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Why the “Nerdy/Quirky Black Girl” is an emboldening rather than limiting take on our femininity.

Why the “Nerdy/Quirky Black Girl” is an Emboldening rather than Limiting take on our Femininity

Why the “Nerdy/Quirky Black Girl” is an Emboldening rather than Limiting take on our Femininity

Issa Rae stands in front of her filmmaking peers, dressed in a white power suit as she accepts the Emerging Entrepreneur Award at the 2019 Women In Film Annual Gala. Her viral acceptance speech is as expected – rife with comedy gold, with Rae channelling the energy of her favourite rappers, faux cocky and swaggering, with the entire thing unfolding like a skit from the show that won her the award. Insecure, the hit show written by and starring Rae, has been touted by critics and fans alike as a cultural milestone for television. An adaptation of her acclaimed “Awkward Black Girl” web series, Insecure presents a narrative rarely seen when depicting Black Women on screen; the main character is at turns painfully awkward, intelligent, and exceptionally complicated. With the show, and its mainstream success, a new type of Black Woman is introduced into the mix of character archetypes we see available to writers.

Black Women, no matter where they are, have often had to work harder and create their own nuance as opposed to their white or male counterparts to be seen with any depth on screen. At the very worst, her aesthetic is duplicated and mocked in popular culture, with videos of content creators delivering hyperbolized performances of Black Women in a variety of situations often going viral. We have all seen the ghettoising clips of (usually men) donning wigs and fake nails, talking in an affected Blaccent for the purposes of supposed comedy. When this ghettoising caricature is not being adopted, the Black Woman is portrayed as hyper-masculine and unbreakable.

The Olivia Pope’s and Annealise Keating’s of popular culture created a newer archetype for audiences to enjoy, of a Black femininity that was fierce if not also arguably two-dimensional and dehumanizing. Examples of an untouchable, markedly intimidating TV heroine, both Keating and Pope spent years on our screens seemingly confirming that if Black Women were not ghetto, they were inhumanly “strong”.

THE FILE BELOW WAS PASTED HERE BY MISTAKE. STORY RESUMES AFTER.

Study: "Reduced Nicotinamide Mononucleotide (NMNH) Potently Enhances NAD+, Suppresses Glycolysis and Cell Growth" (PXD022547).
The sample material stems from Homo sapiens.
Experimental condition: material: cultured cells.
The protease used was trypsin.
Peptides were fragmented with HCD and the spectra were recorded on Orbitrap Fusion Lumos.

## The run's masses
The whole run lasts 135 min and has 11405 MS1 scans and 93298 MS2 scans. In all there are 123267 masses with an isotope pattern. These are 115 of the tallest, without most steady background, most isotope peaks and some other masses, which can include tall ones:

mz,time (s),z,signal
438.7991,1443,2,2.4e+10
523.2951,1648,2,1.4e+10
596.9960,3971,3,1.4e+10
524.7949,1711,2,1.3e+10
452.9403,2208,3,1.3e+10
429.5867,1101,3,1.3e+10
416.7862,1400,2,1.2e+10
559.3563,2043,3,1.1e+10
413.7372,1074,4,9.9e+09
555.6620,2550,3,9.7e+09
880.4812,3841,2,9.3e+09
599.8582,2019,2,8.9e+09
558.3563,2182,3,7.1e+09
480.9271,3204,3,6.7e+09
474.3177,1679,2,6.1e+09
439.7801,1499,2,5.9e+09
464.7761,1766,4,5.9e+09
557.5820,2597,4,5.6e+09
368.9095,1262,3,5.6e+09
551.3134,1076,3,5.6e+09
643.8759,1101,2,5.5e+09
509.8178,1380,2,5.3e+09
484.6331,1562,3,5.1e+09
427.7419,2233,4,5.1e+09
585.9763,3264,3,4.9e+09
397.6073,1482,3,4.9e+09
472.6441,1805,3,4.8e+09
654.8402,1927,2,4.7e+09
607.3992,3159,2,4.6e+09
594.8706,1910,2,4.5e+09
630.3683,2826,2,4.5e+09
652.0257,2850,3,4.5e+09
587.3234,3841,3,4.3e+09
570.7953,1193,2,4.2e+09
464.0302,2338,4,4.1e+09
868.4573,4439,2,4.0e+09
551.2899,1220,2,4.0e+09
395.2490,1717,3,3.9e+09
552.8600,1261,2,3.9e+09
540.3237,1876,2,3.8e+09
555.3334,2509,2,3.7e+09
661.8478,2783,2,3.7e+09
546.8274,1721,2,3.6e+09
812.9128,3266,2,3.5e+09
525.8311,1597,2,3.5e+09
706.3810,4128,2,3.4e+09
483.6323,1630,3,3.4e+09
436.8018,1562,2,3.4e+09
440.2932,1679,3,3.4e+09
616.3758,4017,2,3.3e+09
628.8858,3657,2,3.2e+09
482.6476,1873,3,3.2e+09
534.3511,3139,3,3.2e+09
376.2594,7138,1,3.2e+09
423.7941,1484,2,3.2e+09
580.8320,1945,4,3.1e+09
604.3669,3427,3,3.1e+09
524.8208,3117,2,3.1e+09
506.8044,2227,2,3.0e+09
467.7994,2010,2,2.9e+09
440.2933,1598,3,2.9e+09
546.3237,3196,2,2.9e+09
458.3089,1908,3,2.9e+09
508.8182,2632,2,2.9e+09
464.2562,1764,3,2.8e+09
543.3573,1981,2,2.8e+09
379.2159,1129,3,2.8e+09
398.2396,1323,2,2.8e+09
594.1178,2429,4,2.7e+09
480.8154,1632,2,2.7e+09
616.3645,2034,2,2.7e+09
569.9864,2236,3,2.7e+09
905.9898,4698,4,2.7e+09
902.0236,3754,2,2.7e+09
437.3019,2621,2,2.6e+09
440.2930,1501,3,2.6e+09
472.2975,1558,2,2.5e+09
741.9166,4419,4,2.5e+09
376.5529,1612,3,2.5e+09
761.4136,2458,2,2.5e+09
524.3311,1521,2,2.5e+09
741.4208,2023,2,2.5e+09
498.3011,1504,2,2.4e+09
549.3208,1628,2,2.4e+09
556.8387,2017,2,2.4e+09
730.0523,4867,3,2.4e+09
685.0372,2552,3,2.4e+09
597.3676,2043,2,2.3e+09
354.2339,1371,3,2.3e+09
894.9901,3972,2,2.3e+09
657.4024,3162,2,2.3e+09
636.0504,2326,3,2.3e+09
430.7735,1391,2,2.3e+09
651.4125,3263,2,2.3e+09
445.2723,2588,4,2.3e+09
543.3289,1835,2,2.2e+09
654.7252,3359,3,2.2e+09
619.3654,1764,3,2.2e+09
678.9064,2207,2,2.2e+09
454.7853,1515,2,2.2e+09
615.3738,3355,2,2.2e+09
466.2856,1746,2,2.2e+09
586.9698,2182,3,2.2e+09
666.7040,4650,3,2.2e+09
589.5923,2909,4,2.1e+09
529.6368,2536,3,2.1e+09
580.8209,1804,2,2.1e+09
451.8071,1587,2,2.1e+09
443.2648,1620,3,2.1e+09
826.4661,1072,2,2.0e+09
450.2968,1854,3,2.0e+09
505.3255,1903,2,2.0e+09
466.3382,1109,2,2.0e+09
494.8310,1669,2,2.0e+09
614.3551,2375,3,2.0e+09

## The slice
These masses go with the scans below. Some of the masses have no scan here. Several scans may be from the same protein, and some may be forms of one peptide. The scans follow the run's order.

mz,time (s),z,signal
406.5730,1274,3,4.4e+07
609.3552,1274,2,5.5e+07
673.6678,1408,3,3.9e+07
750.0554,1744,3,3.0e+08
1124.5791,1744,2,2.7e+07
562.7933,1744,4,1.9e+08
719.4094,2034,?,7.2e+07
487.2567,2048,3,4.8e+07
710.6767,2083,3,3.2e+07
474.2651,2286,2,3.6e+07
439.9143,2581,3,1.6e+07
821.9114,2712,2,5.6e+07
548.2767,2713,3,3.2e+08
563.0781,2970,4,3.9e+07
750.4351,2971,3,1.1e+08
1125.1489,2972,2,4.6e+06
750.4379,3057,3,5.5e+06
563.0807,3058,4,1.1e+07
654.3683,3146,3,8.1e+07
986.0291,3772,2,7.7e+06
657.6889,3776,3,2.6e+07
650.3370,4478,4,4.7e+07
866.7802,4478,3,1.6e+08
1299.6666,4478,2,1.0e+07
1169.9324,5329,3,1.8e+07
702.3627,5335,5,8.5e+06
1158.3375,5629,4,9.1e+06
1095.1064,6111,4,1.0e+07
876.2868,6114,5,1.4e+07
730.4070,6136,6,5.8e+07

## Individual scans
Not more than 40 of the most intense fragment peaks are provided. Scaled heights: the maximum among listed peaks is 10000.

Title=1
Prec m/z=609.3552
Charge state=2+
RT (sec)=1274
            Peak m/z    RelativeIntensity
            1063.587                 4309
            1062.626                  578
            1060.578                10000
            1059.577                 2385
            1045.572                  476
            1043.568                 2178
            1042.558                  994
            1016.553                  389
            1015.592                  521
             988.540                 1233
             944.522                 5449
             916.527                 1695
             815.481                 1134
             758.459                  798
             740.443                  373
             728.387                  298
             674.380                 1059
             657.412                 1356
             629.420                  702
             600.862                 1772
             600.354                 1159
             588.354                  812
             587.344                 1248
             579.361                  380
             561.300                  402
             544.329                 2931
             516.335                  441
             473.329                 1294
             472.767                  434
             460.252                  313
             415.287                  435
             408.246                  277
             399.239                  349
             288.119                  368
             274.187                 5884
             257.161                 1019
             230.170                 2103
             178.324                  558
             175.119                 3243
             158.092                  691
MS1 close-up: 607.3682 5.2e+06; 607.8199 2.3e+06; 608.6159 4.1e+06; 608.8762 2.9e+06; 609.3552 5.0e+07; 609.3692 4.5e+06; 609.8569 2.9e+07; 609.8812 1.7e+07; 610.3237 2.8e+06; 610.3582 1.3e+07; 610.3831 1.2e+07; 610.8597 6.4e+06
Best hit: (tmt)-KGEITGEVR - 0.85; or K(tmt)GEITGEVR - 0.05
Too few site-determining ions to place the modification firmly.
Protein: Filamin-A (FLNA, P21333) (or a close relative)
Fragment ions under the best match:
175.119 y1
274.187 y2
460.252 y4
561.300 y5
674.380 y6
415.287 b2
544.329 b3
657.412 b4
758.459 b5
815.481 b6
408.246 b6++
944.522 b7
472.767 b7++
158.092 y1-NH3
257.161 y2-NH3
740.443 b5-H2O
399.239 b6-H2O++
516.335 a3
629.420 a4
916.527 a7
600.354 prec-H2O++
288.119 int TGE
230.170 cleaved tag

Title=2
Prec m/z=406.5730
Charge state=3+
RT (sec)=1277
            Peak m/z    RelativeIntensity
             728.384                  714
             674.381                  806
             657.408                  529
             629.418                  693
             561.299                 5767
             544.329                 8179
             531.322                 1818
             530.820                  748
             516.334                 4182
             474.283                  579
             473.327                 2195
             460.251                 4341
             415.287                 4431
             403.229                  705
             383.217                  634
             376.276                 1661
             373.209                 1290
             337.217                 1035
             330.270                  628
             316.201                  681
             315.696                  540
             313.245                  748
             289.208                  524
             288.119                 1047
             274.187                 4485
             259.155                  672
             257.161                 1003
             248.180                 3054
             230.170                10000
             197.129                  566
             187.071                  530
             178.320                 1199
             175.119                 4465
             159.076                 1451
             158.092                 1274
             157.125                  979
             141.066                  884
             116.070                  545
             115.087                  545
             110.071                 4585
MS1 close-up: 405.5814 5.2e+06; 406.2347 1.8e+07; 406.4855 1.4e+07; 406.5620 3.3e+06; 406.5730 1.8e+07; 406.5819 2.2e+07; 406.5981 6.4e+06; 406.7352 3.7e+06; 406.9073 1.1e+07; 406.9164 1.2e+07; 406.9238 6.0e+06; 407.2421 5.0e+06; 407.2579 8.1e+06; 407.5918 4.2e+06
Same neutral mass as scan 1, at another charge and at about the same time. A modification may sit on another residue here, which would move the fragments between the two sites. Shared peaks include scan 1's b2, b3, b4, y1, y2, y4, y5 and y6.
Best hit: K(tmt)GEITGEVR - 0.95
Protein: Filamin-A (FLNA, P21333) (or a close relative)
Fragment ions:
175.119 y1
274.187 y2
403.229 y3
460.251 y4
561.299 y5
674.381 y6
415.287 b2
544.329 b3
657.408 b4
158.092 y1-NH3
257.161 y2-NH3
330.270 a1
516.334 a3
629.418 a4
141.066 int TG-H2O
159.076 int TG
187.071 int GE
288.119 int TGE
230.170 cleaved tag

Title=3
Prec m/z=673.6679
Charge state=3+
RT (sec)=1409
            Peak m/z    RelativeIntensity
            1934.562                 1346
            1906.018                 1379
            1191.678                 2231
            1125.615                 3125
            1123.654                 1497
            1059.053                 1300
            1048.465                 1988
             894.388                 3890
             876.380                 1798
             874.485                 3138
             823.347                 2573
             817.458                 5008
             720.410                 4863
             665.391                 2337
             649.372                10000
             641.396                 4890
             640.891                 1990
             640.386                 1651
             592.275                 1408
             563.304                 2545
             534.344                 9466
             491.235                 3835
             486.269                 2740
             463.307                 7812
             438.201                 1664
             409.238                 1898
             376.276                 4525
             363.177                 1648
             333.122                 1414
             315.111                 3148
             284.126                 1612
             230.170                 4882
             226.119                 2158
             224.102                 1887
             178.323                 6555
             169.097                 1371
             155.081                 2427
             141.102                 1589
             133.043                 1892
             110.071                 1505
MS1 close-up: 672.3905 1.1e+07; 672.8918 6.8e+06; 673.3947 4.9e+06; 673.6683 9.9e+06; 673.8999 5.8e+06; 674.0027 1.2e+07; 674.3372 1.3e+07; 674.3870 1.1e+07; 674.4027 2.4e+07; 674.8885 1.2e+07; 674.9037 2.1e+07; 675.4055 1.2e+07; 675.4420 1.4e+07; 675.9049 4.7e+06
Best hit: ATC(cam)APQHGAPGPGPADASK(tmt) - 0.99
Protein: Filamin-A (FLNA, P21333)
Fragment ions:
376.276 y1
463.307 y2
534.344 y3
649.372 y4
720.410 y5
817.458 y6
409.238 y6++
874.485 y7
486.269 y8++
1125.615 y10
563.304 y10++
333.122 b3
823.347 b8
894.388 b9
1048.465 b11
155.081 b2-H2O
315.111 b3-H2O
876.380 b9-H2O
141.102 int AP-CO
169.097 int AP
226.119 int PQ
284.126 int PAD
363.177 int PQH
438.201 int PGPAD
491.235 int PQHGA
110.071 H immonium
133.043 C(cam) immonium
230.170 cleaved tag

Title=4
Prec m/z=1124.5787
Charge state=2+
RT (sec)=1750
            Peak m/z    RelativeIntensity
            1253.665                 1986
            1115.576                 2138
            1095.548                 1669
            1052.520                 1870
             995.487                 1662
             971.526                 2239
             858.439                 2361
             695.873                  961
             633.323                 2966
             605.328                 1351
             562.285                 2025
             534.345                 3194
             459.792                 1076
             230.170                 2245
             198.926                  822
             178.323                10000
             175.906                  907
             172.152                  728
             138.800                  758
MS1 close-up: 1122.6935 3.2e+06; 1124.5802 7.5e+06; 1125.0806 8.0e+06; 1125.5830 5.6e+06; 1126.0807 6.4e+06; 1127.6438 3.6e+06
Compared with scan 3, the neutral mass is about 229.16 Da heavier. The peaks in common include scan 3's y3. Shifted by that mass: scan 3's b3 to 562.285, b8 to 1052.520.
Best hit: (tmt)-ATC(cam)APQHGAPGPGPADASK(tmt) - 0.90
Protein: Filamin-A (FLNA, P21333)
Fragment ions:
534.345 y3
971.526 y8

Intelligence is a descriptor that we see reserved for the white archetypes, with nerdiness on screen being explored primarily in relation to whiteness.

Why the “Nerdy/Quirky Black Girl” is an emboldening rather than limiting take on our femininity.

Issa Rae for Harpers Bazaar. Photo by Jabari Jacobs

Through the creation of a Black female character who is complicated, intelligent, but capable of awkwardness and mess, Insecure brought to the forefront a shift in the character profiles we see on our screens, and it is one that is long overdue. One of the biggest problems with the ghettoised Black Woman caricature is that it operates mainly on the colonial belief that Blackness equates to a one-dimensional experience. Variation is a standard whenever discussing Eurocentric experiences; it is assumed that interests, ambitions, priorities, and personalities will vary from person to person. A white character on screen can be loud, quiet, attractive, unattractive, nerdy, or cool, and as consumers, we accept that. So why is it that we immediately take notice when a Black Female in television or film is the smartest person in the room? Why are portrayals of Black Femininity in films like Hidden Figures so rare?

Though small, we are seeing more and more examples of the intelligent, nerdy Black Woman. More recently in Marvel, Spiderman’s love interest, MJ (Michelle Jones) is played by Zendaya, a notable change from the previously white actors who played that part. From the minute she appears on screen, MJ’s personality is made abundantly clear; books, facts and sneaky comments serve as the baseline of her character, and she interacts with a markedly different motivation than any other of Peter Parker’s love interests.

Intelligence is a descriptor that we see reserved for the white archetypes, with nerdiness on screen being explored primarily in relation to whiteness. The Big Bang Theory, one of the most popular American comedy series in modern television, screened for 12 seasons without one recurring Black character. When it comes to exploring Science, Technology and Maths, popular culture would have us believe that all great achievement looks one way. The contributions of Black Women have been systematically erased in the field of STEM – from Katherine Johnson and her colleagues, brought to the big screen in the film ‘Hidden Figures’ to Professor Kathleen Okikiolu , a renowned British research mathematician who has won many prestigious awards.

The Black Woman’s work is ripped from our history books when she exceeds the little box society would have her inhabit. Luckily for us though, in real life, the spaces that Black Women are occupying are all encompassing and varying. We deserve to see that in our favourite shows too.

Written By: Ayan Artan is a Somali-born, Leicester-bred pop culture, politics, and culture writer. Her work focuses on critically engaging with intersectional viewpoints, exploring topics such as race, feminine identity and the migrant experience.

Header Image: Issa Rae, photographed by Danielle Levitt for The Observer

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